Daily Telegraph, 10 December 2012 

Global wheat project aims to increase yields by 50%

A new global wheat initiative has been launched to raise yields and develop new varieties better able to cope with disease, drought and other stresses.

The international Wheat Yield Network (WYN) is a long-term project that aims to increase wheat yields using sustainable methods by up to 50% during the next 20 years.

Crop experts at the UK's Biotechnology and Biological Sciences Research Council (BBSRC) are working with research organisations in 16 countries, including the USA and Mexico, for the project. more

Farmers Weekly, 5 December 2012 

Price of bread set to rise after weather hits UK wheat crop

Flour mills have been forced to order the biggest wheat imports in more than 30 years after the spring weather hit British farmers' crops. The Department for the Environment, Food and Rural Affairs said millers were expected to import 2m tonnes of mostly German wheat to make up for a 13% shortfall in the homegrown crop.

It will be the biggest wheat import since 1980, and is expected to lead to a substantial increase in the price of bread next year. The price of bread-quality wheat for delivery to the north-west, the worst-affected area of the country, rose by £5.50 a tonne last week to £261.50 a tonne, according to the Home Grown Cereals Authority (HGCA), a trade body.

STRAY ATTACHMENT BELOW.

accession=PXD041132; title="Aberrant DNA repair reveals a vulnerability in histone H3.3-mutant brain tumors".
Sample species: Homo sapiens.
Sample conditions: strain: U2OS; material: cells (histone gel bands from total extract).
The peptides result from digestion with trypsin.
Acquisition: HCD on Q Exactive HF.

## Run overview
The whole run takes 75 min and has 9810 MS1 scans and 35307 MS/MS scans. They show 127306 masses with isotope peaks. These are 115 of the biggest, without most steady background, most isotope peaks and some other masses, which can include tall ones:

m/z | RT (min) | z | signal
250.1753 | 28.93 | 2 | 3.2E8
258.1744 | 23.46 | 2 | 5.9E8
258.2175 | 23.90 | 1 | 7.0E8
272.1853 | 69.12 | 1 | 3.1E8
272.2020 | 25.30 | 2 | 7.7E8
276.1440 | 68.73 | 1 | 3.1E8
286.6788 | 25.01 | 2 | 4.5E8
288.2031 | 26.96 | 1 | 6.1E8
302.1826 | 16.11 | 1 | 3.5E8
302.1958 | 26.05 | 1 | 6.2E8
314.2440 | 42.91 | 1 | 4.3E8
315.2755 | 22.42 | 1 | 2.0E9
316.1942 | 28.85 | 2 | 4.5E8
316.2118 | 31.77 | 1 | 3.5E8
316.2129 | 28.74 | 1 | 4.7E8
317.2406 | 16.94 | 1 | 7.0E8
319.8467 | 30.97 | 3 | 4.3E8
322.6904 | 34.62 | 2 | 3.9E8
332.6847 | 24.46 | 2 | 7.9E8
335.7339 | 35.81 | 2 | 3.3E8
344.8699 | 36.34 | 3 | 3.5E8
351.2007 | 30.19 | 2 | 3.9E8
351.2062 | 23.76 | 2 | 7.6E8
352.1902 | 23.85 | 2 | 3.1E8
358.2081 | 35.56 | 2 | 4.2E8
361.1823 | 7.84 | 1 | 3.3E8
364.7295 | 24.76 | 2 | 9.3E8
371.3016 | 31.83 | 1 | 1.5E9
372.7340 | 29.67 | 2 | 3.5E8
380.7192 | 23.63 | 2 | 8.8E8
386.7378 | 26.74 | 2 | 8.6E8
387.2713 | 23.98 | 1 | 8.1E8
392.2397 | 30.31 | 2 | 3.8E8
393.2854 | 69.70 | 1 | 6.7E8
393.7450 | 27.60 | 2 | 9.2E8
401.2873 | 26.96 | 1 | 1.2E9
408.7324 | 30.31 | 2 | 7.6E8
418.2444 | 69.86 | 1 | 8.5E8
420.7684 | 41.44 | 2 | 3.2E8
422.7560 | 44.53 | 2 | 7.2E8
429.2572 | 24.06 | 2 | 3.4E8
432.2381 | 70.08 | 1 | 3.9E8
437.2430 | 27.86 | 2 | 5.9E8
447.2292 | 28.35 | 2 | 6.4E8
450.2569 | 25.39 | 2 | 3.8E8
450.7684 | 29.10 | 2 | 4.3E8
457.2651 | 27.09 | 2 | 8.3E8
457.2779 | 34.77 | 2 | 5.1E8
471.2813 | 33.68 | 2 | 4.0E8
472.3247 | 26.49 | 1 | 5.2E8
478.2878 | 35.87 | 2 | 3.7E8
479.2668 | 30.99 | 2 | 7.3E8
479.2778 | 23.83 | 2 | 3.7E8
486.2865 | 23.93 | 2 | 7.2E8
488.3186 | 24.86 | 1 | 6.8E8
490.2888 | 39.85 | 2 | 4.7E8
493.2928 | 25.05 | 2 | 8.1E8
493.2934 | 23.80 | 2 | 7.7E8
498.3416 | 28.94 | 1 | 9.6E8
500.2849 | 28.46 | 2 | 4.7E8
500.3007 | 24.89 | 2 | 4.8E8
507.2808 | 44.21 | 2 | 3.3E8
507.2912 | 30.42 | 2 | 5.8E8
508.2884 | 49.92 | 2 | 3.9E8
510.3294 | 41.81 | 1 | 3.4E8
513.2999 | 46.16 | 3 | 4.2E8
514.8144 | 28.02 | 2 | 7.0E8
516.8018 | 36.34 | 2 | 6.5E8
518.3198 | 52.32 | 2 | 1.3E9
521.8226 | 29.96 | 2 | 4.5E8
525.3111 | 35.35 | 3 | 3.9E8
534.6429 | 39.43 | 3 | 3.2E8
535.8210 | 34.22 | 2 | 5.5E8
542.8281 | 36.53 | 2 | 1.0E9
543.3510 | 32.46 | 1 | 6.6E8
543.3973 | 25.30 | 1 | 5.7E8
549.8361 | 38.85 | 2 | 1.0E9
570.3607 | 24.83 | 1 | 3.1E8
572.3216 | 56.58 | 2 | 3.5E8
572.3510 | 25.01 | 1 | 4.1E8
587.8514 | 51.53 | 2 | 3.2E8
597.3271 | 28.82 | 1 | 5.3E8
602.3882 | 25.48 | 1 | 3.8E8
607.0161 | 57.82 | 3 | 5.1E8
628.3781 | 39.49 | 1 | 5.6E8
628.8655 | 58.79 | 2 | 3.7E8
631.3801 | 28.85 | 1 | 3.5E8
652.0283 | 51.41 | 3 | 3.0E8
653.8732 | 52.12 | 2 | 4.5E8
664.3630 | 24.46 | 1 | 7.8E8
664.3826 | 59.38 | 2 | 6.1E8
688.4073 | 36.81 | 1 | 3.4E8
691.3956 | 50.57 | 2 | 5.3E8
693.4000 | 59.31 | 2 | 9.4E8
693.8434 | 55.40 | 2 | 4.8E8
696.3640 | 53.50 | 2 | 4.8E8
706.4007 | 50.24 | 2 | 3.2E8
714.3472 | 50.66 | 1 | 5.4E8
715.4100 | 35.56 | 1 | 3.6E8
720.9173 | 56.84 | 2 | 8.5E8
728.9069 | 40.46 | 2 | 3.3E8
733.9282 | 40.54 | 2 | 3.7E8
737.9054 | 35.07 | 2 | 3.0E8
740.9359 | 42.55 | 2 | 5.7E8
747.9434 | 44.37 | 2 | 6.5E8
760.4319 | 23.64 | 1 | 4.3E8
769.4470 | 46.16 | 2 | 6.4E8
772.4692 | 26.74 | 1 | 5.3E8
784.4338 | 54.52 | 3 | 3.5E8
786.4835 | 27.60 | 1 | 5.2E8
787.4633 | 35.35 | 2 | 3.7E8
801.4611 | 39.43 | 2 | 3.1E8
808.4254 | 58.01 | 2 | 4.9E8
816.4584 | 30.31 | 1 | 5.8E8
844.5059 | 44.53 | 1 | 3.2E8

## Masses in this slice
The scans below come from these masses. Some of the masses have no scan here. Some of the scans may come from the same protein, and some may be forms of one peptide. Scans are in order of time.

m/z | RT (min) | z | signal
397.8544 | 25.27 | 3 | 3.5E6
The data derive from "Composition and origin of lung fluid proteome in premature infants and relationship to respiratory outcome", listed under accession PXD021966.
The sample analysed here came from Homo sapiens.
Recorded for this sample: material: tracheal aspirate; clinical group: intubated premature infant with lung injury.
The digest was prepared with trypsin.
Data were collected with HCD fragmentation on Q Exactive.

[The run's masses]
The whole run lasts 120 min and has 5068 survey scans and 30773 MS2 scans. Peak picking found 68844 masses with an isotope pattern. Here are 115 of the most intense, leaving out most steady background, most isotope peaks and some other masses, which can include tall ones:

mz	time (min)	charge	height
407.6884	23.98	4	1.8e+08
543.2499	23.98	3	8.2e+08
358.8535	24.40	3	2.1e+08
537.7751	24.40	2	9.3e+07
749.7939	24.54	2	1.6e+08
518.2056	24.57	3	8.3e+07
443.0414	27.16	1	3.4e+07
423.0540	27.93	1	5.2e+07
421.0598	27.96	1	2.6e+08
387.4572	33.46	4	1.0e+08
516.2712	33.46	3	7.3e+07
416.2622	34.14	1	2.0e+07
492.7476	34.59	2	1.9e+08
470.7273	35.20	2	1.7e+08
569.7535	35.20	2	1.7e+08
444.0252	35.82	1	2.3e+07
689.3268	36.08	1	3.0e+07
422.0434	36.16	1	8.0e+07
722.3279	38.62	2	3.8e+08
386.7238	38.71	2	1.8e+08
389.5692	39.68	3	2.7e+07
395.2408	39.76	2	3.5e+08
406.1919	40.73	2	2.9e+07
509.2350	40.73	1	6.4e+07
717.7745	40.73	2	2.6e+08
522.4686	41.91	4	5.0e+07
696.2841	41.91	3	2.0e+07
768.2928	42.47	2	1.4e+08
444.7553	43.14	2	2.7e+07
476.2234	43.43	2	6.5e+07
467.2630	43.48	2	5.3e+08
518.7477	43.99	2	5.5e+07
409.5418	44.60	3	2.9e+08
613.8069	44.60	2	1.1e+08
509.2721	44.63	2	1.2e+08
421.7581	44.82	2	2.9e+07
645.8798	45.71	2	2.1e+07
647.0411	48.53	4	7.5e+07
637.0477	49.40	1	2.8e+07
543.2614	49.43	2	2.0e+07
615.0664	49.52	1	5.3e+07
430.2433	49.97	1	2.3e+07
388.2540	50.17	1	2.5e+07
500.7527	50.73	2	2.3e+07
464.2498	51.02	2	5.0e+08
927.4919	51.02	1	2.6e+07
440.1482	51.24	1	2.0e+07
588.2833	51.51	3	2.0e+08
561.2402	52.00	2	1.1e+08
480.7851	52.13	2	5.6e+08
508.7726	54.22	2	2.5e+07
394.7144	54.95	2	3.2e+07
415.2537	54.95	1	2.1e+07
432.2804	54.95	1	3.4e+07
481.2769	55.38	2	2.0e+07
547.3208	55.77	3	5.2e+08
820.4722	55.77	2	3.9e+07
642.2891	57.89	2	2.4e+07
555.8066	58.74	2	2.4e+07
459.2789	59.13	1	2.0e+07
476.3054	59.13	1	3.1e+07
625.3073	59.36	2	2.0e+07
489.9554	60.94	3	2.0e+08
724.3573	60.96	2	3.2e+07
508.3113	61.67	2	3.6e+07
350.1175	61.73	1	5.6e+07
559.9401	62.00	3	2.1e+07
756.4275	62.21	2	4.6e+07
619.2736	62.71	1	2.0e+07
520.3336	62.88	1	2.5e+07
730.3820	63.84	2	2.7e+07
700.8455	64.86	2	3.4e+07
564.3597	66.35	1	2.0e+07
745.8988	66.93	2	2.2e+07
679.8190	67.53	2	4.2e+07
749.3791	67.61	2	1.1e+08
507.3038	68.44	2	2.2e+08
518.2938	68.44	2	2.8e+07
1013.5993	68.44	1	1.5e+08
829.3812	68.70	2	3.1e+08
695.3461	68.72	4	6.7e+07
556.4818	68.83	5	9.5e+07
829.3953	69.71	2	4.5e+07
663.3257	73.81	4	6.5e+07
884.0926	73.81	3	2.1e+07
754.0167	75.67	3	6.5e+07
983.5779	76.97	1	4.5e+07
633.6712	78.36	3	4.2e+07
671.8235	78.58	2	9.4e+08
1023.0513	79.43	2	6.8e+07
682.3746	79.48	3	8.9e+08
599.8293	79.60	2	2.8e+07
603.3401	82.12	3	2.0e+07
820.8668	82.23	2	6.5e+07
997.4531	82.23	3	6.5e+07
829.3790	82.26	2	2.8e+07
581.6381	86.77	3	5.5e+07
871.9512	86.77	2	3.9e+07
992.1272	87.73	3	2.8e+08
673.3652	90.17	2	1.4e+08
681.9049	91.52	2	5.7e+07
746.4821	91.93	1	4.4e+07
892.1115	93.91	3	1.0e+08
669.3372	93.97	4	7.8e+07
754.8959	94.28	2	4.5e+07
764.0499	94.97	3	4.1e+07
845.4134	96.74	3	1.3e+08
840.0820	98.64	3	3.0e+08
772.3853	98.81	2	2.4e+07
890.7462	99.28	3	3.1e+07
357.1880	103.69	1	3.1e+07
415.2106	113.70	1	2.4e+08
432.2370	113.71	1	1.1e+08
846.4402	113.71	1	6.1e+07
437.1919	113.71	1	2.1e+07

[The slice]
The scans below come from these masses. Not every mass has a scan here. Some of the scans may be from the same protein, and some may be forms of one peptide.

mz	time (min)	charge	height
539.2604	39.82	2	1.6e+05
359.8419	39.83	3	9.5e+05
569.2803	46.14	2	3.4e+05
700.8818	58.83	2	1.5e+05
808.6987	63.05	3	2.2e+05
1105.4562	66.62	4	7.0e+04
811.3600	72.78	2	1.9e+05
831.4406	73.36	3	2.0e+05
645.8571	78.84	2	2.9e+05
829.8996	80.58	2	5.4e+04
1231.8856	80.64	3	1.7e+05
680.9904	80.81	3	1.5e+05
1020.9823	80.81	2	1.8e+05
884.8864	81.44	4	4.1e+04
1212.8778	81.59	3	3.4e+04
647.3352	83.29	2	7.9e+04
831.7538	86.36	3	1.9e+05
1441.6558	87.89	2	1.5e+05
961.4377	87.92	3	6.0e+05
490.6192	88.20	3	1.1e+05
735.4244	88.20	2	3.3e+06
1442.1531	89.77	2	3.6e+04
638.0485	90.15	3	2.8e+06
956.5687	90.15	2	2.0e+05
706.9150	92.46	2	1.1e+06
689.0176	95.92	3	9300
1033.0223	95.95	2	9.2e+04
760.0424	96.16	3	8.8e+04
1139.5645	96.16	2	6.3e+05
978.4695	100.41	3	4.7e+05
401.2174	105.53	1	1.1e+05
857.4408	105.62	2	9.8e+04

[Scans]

The cost of basic feed wheat on the futures market rose to a record high of £227 a tonne, a 45% increase since January. Global wheat prices are also at near-record highs. more

The Guardian, 5 December 2012 

Bioethanol and biodiesel crucial to meeting future energy needs, says NFU

Biodiesel and bioethanol markets are both crucial to meeting our future energy needs and contribute an estimated £1billion to the UK economy, the NFU said.
It comes following a series of meetings between the NFUs biofuel delegation and the key players in the industry, starting with Norman Baker, Secretary of State for Transport and culminating with a visit to bioethanol producers Ensus yesterday.